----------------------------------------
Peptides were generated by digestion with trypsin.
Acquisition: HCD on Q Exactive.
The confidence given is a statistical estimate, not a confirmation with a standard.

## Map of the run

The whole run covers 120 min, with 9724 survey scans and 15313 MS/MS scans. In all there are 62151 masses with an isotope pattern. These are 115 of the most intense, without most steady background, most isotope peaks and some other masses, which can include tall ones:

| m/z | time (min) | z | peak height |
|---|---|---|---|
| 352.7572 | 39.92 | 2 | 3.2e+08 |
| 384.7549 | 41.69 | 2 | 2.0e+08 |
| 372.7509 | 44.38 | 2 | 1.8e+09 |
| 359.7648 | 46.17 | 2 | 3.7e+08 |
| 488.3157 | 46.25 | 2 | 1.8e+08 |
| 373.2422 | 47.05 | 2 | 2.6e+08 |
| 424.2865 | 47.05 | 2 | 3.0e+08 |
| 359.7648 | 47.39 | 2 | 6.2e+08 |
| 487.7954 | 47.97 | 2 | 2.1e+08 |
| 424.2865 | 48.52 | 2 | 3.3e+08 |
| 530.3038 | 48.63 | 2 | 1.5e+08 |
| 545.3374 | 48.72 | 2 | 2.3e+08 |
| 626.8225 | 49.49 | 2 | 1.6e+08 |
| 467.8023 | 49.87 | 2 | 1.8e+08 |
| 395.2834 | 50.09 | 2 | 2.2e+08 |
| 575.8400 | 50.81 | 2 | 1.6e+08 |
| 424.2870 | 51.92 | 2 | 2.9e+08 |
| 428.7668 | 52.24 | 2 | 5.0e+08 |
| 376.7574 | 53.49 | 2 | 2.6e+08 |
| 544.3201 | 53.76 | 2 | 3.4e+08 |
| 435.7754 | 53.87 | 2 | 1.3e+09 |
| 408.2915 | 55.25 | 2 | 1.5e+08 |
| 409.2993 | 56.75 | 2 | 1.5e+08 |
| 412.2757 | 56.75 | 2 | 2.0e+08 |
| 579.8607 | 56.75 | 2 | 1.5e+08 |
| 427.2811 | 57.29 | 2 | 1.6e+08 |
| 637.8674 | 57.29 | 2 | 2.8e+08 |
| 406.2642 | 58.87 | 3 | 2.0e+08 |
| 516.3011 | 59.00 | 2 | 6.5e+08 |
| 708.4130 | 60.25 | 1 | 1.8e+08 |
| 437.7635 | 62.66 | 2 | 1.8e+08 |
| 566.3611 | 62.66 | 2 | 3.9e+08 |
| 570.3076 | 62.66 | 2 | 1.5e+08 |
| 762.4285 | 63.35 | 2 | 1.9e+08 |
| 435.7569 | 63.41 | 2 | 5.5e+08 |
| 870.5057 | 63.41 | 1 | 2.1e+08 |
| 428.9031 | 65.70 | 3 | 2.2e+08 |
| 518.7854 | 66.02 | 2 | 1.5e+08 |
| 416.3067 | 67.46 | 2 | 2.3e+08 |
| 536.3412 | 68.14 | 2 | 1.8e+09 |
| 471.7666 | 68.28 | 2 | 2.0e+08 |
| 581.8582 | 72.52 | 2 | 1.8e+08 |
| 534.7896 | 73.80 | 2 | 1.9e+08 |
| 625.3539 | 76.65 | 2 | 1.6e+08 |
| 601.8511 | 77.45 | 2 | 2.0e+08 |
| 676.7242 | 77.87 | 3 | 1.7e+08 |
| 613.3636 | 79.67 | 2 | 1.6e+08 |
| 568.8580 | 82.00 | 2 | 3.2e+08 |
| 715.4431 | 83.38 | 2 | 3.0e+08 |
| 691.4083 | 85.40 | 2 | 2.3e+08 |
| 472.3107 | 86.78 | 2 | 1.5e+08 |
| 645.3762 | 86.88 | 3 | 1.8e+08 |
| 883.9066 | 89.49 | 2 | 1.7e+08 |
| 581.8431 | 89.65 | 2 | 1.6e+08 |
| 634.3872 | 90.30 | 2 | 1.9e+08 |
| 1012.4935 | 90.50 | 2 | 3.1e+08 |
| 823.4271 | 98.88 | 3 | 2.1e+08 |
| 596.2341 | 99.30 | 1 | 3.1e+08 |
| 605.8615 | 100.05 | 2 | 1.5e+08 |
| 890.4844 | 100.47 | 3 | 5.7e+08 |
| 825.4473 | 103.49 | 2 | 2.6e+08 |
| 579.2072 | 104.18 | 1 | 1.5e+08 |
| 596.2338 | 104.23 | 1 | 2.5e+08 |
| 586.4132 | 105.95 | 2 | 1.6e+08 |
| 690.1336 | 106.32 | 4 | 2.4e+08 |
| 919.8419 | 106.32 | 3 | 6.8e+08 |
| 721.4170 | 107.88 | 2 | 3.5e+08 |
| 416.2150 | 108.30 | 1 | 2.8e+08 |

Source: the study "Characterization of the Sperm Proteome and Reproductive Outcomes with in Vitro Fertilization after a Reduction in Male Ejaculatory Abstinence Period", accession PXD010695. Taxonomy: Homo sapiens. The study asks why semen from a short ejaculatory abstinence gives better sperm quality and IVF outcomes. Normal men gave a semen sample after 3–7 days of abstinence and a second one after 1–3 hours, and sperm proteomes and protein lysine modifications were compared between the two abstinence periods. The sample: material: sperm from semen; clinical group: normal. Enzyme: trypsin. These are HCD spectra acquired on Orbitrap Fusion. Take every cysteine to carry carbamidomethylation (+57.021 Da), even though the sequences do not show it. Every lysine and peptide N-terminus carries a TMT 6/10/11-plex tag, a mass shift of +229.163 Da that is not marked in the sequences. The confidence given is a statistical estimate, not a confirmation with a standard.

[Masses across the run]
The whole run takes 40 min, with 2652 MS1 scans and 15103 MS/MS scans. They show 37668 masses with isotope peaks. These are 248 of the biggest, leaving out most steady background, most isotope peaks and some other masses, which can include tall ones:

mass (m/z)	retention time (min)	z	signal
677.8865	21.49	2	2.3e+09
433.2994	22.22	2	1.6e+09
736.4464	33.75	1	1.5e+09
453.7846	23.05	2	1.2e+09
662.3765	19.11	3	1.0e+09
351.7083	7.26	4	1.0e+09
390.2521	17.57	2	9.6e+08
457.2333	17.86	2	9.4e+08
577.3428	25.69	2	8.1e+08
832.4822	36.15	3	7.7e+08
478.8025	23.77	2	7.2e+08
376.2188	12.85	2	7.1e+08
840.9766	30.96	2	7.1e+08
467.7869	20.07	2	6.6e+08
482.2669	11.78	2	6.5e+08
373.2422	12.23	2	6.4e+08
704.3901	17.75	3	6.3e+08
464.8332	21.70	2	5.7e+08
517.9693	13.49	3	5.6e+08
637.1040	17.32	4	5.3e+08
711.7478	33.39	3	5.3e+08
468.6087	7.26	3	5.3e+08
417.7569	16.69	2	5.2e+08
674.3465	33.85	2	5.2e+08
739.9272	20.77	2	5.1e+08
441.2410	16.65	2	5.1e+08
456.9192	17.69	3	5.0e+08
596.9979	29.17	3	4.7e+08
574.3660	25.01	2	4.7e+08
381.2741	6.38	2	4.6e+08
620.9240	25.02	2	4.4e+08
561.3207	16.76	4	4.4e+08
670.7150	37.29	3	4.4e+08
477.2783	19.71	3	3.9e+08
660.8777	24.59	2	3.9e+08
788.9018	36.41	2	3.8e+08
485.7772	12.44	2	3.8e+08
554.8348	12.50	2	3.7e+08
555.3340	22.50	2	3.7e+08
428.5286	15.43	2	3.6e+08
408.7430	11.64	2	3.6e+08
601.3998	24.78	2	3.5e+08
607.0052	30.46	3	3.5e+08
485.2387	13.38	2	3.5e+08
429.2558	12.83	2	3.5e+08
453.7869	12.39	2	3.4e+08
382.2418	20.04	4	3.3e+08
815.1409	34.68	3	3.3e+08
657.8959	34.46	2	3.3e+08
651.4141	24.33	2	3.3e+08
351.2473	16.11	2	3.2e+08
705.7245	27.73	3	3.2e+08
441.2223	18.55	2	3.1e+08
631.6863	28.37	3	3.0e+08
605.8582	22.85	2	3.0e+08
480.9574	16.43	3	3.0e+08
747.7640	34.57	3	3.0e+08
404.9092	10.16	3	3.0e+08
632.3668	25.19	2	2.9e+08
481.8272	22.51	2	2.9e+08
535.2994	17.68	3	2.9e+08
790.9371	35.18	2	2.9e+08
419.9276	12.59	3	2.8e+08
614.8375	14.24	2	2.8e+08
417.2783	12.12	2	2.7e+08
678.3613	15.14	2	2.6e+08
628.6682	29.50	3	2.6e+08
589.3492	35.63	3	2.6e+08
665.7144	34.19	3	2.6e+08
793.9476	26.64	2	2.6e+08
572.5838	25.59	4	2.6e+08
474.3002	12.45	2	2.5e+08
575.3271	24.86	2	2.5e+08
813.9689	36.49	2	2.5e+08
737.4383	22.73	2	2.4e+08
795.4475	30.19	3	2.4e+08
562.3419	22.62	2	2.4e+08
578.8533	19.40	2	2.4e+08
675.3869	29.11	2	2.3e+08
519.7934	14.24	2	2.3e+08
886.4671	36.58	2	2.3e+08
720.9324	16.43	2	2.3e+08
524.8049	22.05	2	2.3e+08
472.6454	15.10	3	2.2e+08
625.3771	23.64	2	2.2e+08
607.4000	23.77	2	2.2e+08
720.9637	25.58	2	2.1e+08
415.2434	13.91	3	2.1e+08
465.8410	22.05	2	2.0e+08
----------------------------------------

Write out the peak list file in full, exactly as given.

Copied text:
Peptides were generated by digestion with trypsin.
Acquisition: HCD on Q Exactive.
The confidence given is a statistical estimate, not a confirmation with a standard.

## Map of the run

The whole run covers 120 min, with 9724 survey scans and 15313 MS/MS scans. In all there are 62151 masses with an isotope pattern. These are 115 of the most intense, without most steady background, most isotope peaks and some other masses, which can include tall ones:

| m/z | time (min) | z | peak height |
|---|---|---|---|
| 352.7572 | 39.92 | 2 | 3.2e+08 |
| 384.7549 | 41.69 | 2 | 2.0e+08 |
| 372.7509 | 44.38 | 2 | 1.8e+09 |
| 359.7648 | 46.17 | 2 | 3.7e+08 |
| 488.3157 | 46.25 | 2 | 1.8e+08 |
| 373.2422 | 47.05 | 2 | 2.6e+08 |
| 424.2865 | 47.05 | 2 | 3.0e+08 |
| 359.7648 | 47.39 | 2 | 6.2e+08 |
| 487.7954 | 47.97 | 2 | 2.1e+08 |
| 424.2865 | 48.52 | 2 | 3.3e+08 |
| 530.3038 | 48.63 | 2 | 1.5e+08 |
| 545.3374 | 48.72 | 2 | 2.3e+08 |
| 626.8225 | 49.49 | 2 | 1.6e+08 |
| 467.8023 | 49.87 | 2 | 1.8e+08 |
| 395.2834 | 50.09 | 2 | 2.2e+08 |
| 575.8400 | 50.81 | 2 | 1.6e+08 |
| 424.2870 | 51.92 | 2 | 2.9e+08 |
| 428.7668 | 52.24 | 2 | 5.0e+08 |
| 376.7574 | 53.49 | 2 | 2.6e+08 |
| 544.3201 | 53.76 | 2 | 3.4e+08 |
| 435.7754 | 53.87 | 2 | 1.3e+09 |
| 408.2915 | 55.25 | 2 | 1.5e+08 |
| 409.2993 | 56.75 | 2 | 1.5e+08 |
| 412.2757 | 56.75 | 2 | 2.0e+08 |
| 579.8607 | 56.75 | 2 | 1.5e+08 |
| 427.2811 | 57.29 | 2 | 1.6e+08 |
| 637.8674 | 57.29 | 2 | 2.8e+08 |
| 406.2642 | 58.87 | 3 | 2.0e+08 |
| 516.3011 | 59.00 | 2 | 6.5e+08 |
| 708.4130 | 60.25 | 1 | 1.8e+08 |
| 437.7635 | 62.66 | 2 | 1.8e+08 |
| 566.3611 | 62.66 | 2 | 3.9e+08 |
| 570.3076 | 62.66 | 2 | 1.5e+08 |
| 762.4285 | 63.35 | 2 | 1.9e+08 |
| 435.7569 | 63.41 | 2 | 5.5e+08 |
| 870.5057 | 63.41 | 1 | 2.1e+08 |
| 428.9031 | 65.70 | 3 | 2.2e+08 |
| 518.7854 | 66.02 | 2 | 1.5e+08 |
| 416.3067 | 67.46 | 2 | 2.3e+08 |
| 536.3412 | 68.14 | 2 | 1.8e+09 |
| 471.7666 | 68.28 | 2 | 2.0e+08 |
| 581.8582 | 72.52 | 2 | 1.8e+08 |
| 534.7896 | 73.80 | 2 | 1.9e+08 |
| 625.3539 | 76.65 | 2 | 1.6e+08 |
| 601.8511 | 77.45 | 2 | 2.0e+08 |
| 676.7242 | 77.87 | 3 | 1.7e+08 |
| 613.3636 | 79.67 | 2 | 1.6e+08 |
| 568.8580 | 82.00 | 2 | 3.2e+08 |
| 715.4431 | 83.38 | 2 | 3.0e+08 |
| 691.4083 | 85.40 | 2 | 2.3e+08 |
| 472.3107 | 86.78 | 2 | 1.5e+08 |
| 645.3762 | 86.88 | 3 | 1.8e+08 |
| 883.9066 | 89.49 | 2 | 1.7e+08 |
| 581.8431 | 89.65 | 2 | 1.6e+08 |
| 634.3872 | 90.30 | 2 | 1.9e+08 |
| 1012.4935 | 90.50 | 2 | 3.1e+08 |
| 823.4271 | 98.88 | 3 | 2.1e+08 |
| 596.2341 | 99.30 | 1 | 3.1e+08 |
| 605.8615 | 100.05 | 2 | 1.5e+08 |
| 890.4844 | 100.47 | 3 | 5.7e+08 |
| 825.4473 | 103.49 | 2 | 2.6e+08 |
| 579.2072 | 104.18 | 1 | 1.5e+08 |
| 596.2338 | 104.23 | 1 | 2.5e+08 |
| 586.4132 | 105.95 | 2 | 1.6e+08 |
| 690.1336 | 106.32 | 4 | 2.4e+08 |
| 919.8419 | 106.32 | 3 | 6.8e+08 |
| 721.4170 | 107.88 | 2 | 3.5e+08 |
| 416.2150 | 108.30 | 1 | 2.8e+08 |

Source: the study "Characterization of the Sperm Proteome and Reproductive Outcomes with in Vitro Fertilization after a Reduction in Male Ejaculatory Abstinence Period", accession PXD010695. Taxonomy: Homo sapiens. The study asks why semen from a short ejaculatory abstinence gives better sperm quality and IVF outcomes. Normal men gave a semen sample after 3–7 days of abstinence and a second one after 1–3 hours, and sperm proteomes and protein lysine modifications were compared between the two abstinence periods. The sample: material: sperm from semen; clinical group: normal. Enzyme: trypsin. These are HCD spectra acquired on Orbitrap Fusion. Take every cysteine to carry carbamidomethylation (+57.021 Da), even though the sequences do not show it. Every lysine and peptide N-terminus carries a TMT 6/10/11-plex tag, a mass shift of +229.163 Da that is not marked in the sequences. The confidence given is a statistical estimate, not a confirmation with a standard.

[Masses across the run]
The whole run takes 40 min, with 2652 MS1 scans and 15103 MS/MS scans. They show 37668 masses with isotope peaks. These are 248 of the biggest, leaving out most steady background, most isotope peaks and some other masses, which can include tall ones:

mass (m/z)	retention time (min)	z	signal
677.8865	21.49	2	2.3e+09
433.2994	22.22	2	1.6e+09
736.4464	33.75	1	1.5e+09
453.7846	23.05	2	1.2e+09
662.3765	19.11	3	1.0e+09
351.7083	7.26	4	1.0e+09
390.2521	17.57	2	9.6e+08
457.2333	17.86	2	9.4e+08
577.3428	25.69	2	8.1e+08
832.4822	36.15	3	7.7e+08
478.8025	23.77	2	7.2e+08
376.2188	12.85	2	7.1e+08
840.9766	30.96	2	7.1e+08
467.7869	20.07	2	6.6e+08
482.2669	11.78	2	6.5e+08
373.2422	12.23	2	6.4e+08
704.3901	17.75	3	6.3e+08
464.8332	21.70	2	5.7e+08
517.9693	13.49	3	5.6e+08
637.1040	17.32	4	5.3e+08
711.7478	33.39	3	5.3e+08
468.6087	7.26	3	5.3e+08
417.7569	16.69	2	5.2e+08
674.3465	33.85	2	5.2e+08
739.9272	20.77	2	5.1e+08
441.2410	16.65	2	5.1e+08
456.9192	17.69	3	5.0e+08
596.9979	29.17	3	4.7e+08
574.3660	25.01	2	4.7e+08
381.2741	6.38	2	4.6e+08
620.9240	25.02	2	4.4e+08
561.3207	16.76	4	4.4e+08
670.7150	37.29	3	4.4e+08
477.2783	19.71	3	3.9e+08
660.8777	24.59	2	3.9e+08
788.9018	36.41	2	3.8e+08
485.7772	12.44	2	3.8e+08
554.8348	12.50	2	3.7e+08
555.3340	22.50	2	3.7e+08
428.5286	15.43	2	3.6e+08
408.7430	11.64	2	3.6e+08
601.3998	24.78	2	3.5e+08
607.0052	30.46	3	3.5e+08
485.2387	13.38	2	3.5e+08
429.2558	12.83	2	3.5e+08
453.7869	12.39	2	3.4e+08
382.2418	20.04	4	3.3e+08
815.1409	34.68	3	3.3e+08
657.8959	34.46	2	3.3e+08
651.4141	24.33	2	3.3e+08
351.2473	16.11	2	3.2e+08
705.7245	27.73	3	3.2e+08
441.2223	18.55	2	3.1e+08
631.6863	28.37	3	3.0e+08
605.8582	22.85	2	3.0e+08
480.9574	16.43	3	3.0e+08
747.7640	34.57	3	3.0e+08
404.9092	10.16	3	3.0e+08
632.3668	25.19	2	2.9e+08
481.8272	22.51	2	2.9e+08
535.2994	17.68	3	2.9e+08
790.9371	35.18	2	2.9e+08
419.9276	12.59	3	2.8e+08
614.8375	14.24	2	2.8e+08
417.2783	12.12	2	2.7e+08
678.3613	15.14	2	2.6e+08
628.6682	29.50	3	2.6e+08
589.3492	35.63	3	2.6e+08
665.7144	34.19	3	2.6e+08
793.9476	26.64	2	2.6e+08
572.5838	25.59	4	2.6e+08
474.3002	12.45	2	2.5e+08
575.3271	24.86	2	2.5e+08
813.9689	36.49	2	2.5e+08
737.4383	22.73	2	2.4e+08
795.4475	30.19	3	2.4e+08
562.3419	22.62	2	2.4e+08
578.8533	19.40	2	2.4e+08
675.3869	29.11	2	2.3e+08
519.7934	14.24	2	2.3e+08
886.4671	36.58	2	2.3e+08
720.9324	16.43	2	2.3e+08
524.8049	22.05	2	2.3e+08
472.6454	15.10	3	2.2e+08
625.3771	23.64	2	2.2e+08
607.4000	23.77	2	2.2e+08
720.9637	25.58	2	2.1e+08
415.2434	13.91	3	2.1e+08
465.8410	22.05	2	2.0e+08